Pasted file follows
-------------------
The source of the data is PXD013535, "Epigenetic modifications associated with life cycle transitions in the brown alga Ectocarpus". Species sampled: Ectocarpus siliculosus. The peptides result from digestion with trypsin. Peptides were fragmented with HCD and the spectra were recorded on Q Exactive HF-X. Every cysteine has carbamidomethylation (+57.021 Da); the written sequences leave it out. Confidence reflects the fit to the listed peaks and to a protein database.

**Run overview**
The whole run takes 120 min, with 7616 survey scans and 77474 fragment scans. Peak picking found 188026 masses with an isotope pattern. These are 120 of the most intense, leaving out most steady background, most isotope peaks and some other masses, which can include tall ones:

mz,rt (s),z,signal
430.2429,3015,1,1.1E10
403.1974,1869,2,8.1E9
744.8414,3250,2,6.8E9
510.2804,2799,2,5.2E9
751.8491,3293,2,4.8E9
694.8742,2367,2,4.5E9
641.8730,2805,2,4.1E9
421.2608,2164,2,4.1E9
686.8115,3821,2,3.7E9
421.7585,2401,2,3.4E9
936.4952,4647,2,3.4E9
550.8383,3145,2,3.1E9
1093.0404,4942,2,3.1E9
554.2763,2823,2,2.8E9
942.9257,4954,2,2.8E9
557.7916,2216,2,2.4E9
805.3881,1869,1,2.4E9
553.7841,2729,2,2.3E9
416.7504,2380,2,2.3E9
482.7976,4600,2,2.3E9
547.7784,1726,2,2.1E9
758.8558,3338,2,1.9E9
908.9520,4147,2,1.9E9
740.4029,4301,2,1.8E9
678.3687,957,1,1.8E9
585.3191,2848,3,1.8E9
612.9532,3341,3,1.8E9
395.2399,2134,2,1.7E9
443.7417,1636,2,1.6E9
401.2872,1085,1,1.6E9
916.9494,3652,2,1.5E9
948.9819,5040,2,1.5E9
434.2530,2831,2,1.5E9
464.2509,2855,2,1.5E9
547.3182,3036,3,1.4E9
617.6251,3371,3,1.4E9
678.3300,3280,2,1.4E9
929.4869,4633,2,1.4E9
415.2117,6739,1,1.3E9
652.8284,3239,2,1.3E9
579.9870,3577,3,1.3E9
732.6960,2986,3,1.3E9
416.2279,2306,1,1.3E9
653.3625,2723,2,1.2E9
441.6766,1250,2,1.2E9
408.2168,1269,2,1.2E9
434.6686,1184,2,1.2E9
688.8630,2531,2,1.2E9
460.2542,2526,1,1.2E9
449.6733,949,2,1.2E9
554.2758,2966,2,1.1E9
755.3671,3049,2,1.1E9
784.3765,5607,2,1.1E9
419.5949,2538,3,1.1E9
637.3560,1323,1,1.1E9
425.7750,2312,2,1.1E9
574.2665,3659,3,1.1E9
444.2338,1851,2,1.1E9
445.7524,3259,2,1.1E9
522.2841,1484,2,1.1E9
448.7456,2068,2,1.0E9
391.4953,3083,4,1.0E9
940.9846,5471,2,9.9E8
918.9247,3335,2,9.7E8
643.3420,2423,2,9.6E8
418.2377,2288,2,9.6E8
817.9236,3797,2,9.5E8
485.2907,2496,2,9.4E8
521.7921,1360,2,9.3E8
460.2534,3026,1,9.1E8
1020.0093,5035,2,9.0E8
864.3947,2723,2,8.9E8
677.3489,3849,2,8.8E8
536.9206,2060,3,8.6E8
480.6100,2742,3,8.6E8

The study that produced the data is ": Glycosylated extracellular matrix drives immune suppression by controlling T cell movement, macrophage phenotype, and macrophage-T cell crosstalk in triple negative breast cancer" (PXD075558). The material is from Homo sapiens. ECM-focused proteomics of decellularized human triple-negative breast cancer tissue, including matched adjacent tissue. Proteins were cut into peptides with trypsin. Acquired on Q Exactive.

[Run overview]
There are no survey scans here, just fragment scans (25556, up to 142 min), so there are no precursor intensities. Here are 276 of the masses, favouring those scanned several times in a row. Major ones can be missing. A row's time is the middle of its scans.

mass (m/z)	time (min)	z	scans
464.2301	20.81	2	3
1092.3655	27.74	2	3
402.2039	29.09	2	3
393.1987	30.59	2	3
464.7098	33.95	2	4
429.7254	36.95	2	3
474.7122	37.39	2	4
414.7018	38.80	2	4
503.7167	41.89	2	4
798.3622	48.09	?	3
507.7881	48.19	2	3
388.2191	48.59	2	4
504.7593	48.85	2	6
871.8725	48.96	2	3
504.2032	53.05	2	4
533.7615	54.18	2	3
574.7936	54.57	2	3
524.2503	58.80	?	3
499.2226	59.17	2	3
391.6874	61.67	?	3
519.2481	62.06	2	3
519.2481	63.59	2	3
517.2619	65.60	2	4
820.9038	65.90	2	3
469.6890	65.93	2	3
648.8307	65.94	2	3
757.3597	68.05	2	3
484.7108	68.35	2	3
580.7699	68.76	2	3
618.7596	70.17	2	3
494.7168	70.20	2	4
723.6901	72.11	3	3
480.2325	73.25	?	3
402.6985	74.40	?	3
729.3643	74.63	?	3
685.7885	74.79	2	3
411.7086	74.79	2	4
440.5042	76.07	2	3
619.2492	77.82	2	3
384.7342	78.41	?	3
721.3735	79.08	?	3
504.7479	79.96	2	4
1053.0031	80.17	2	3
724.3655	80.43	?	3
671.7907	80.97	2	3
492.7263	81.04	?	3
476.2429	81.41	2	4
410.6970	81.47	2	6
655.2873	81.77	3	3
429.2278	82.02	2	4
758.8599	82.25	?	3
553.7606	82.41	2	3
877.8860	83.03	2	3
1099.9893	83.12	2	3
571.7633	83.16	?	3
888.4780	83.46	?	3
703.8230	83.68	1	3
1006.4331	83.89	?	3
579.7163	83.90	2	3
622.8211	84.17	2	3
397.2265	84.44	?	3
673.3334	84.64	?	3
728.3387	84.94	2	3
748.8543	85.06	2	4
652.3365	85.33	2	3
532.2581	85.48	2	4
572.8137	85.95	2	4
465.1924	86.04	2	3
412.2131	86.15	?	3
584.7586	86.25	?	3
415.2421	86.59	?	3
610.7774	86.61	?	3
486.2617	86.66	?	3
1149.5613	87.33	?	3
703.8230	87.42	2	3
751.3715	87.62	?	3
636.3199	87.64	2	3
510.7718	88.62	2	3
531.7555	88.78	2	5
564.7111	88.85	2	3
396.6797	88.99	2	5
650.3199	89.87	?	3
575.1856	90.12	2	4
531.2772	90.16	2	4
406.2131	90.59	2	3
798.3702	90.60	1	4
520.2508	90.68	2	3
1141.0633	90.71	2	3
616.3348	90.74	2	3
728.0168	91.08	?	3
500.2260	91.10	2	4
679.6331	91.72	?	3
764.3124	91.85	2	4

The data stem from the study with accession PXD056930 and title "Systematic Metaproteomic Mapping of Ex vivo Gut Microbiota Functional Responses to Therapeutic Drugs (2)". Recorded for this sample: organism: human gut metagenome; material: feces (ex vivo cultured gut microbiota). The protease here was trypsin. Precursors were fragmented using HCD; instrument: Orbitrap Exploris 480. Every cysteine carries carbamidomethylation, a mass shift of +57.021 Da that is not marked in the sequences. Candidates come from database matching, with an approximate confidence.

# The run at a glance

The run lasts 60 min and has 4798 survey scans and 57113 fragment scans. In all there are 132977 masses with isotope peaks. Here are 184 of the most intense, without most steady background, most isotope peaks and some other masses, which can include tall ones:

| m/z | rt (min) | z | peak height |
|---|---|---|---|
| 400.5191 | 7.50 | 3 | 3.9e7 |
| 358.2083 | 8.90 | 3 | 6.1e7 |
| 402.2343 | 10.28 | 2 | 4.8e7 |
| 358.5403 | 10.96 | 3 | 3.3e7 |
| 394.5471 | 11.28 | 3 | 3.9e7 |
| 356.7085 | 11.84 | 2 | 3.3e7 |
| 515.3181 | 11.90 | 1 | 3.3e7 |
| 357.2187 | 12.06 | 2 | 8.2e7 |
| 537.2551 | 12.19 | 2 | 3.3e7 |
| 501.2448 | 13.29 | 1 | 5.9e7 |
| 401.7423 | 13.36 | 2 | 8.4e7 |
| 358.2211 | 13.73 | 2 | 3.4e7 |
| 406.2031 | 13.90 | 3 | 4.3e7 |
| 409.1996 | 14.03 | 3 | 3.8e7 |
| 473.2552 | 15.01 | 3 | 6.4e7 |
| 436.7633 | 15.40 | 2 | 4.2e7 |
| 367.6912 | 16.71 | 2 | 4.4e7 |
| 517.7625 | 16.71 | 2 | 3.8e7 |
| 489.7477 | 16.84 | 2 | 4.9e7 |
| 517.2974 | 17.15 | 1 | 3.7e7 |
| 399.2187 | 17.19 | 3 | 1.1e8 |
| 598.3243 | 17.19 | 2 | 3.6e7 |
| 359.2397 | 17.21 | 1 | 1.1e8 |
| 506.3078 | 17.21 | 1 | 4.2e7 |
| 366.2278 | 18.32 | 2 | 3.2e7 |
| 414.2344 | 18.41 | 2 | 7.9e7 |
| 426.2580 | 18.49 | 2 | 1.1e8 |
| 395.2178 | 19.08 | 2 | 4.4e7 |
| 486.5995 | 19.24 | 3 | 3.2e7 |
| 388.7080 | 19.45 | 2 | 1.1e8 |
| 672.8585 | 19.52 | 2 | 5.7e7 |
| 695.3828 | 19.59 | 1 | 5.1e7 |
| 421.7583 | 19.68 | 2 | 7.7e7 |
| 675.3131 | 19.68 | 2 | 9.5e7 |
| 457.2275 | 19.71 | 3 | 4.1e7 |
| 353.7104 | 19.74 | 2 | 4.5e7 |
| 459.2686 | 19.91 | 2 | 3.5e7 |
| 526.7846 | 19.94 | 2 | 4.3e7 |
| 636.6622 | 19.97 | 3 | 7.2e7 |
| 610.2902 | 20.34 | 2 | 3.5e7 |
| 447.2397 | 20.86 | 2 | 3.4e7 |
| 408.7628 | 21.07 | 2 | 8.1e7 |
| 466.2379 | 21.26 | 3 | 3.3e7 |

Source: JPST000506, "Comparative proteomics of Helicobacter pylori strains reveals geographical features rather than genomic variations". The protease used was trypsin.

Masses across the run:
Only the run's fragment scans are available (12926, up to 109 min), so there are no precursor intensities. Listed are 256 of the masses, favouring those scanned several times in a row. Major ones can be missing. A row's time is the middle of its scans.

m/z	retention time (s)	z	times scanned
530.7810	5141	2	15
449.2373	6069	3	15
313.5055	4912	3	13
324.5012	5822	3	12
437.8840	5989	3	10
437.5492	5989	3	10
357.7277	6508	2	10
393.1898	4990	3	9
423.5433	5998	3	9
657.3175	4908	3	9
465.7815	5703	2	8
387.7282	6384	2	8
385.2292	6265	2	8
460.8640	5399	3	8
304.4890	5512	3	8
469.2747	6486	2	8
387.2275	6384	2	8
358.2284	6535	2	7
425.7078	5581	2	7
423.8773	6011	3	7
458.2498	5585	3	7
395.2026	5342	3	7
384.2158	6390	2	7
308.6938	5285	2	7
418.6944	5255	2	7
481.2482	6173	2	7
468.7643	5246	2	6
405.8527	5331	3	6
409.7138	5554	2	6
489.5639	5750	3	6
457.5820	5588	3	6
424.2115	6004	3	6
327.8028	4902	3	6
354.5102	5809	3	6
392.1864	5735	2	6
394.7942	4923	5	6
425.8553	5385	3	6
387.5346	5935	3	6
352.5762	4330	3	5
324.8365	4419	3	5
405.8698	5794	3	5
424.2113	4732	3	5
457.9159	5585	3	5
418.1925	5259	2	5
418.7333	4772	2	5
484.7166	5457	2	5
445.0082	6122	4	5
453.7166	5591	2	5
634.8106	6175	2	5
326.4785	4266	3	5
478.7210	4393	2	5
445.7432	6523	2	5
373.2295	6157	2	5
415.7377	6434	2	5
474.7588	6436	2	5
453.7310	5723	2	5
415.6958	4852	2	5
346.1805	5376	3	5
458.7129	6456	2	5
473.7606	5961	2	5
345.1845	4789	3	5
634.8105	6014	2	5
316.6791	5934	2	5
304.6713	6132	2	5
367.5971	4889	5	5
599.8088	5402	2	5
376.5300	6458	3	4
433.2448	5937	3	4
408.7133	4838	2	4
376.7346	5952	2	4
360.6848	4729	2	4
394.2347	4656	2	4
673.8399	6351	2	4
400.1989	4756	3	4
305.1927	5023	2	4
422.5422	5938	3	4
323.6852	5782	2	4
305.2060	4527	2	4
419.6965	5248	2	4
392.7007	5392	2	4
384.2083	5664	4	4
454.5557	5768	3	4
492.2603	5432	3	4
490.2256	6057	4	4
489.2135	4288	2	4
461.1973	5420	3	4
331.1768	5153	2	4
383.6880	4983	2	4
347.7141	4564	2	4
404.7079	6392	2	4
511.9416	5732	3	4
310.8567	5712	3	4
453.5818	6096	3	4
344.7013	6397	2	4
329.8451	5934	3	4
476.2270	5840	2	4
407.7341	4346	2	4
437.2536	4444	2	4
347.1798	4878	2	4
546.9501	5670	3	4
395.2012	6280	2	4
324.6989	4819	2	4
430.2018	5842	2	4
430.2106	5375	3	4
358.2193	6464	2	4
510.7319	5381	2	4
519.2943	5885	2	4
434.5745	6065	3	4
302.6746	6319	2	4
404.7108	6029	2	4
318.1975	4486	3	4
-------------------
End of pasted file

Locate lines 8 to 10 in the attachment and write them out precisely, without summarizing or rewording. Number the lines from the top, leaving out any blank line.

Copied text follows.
510.2804,2799,2,5.2E9
751.8491,3293,2,4.8E9
694.8742,2367,2,4.5E9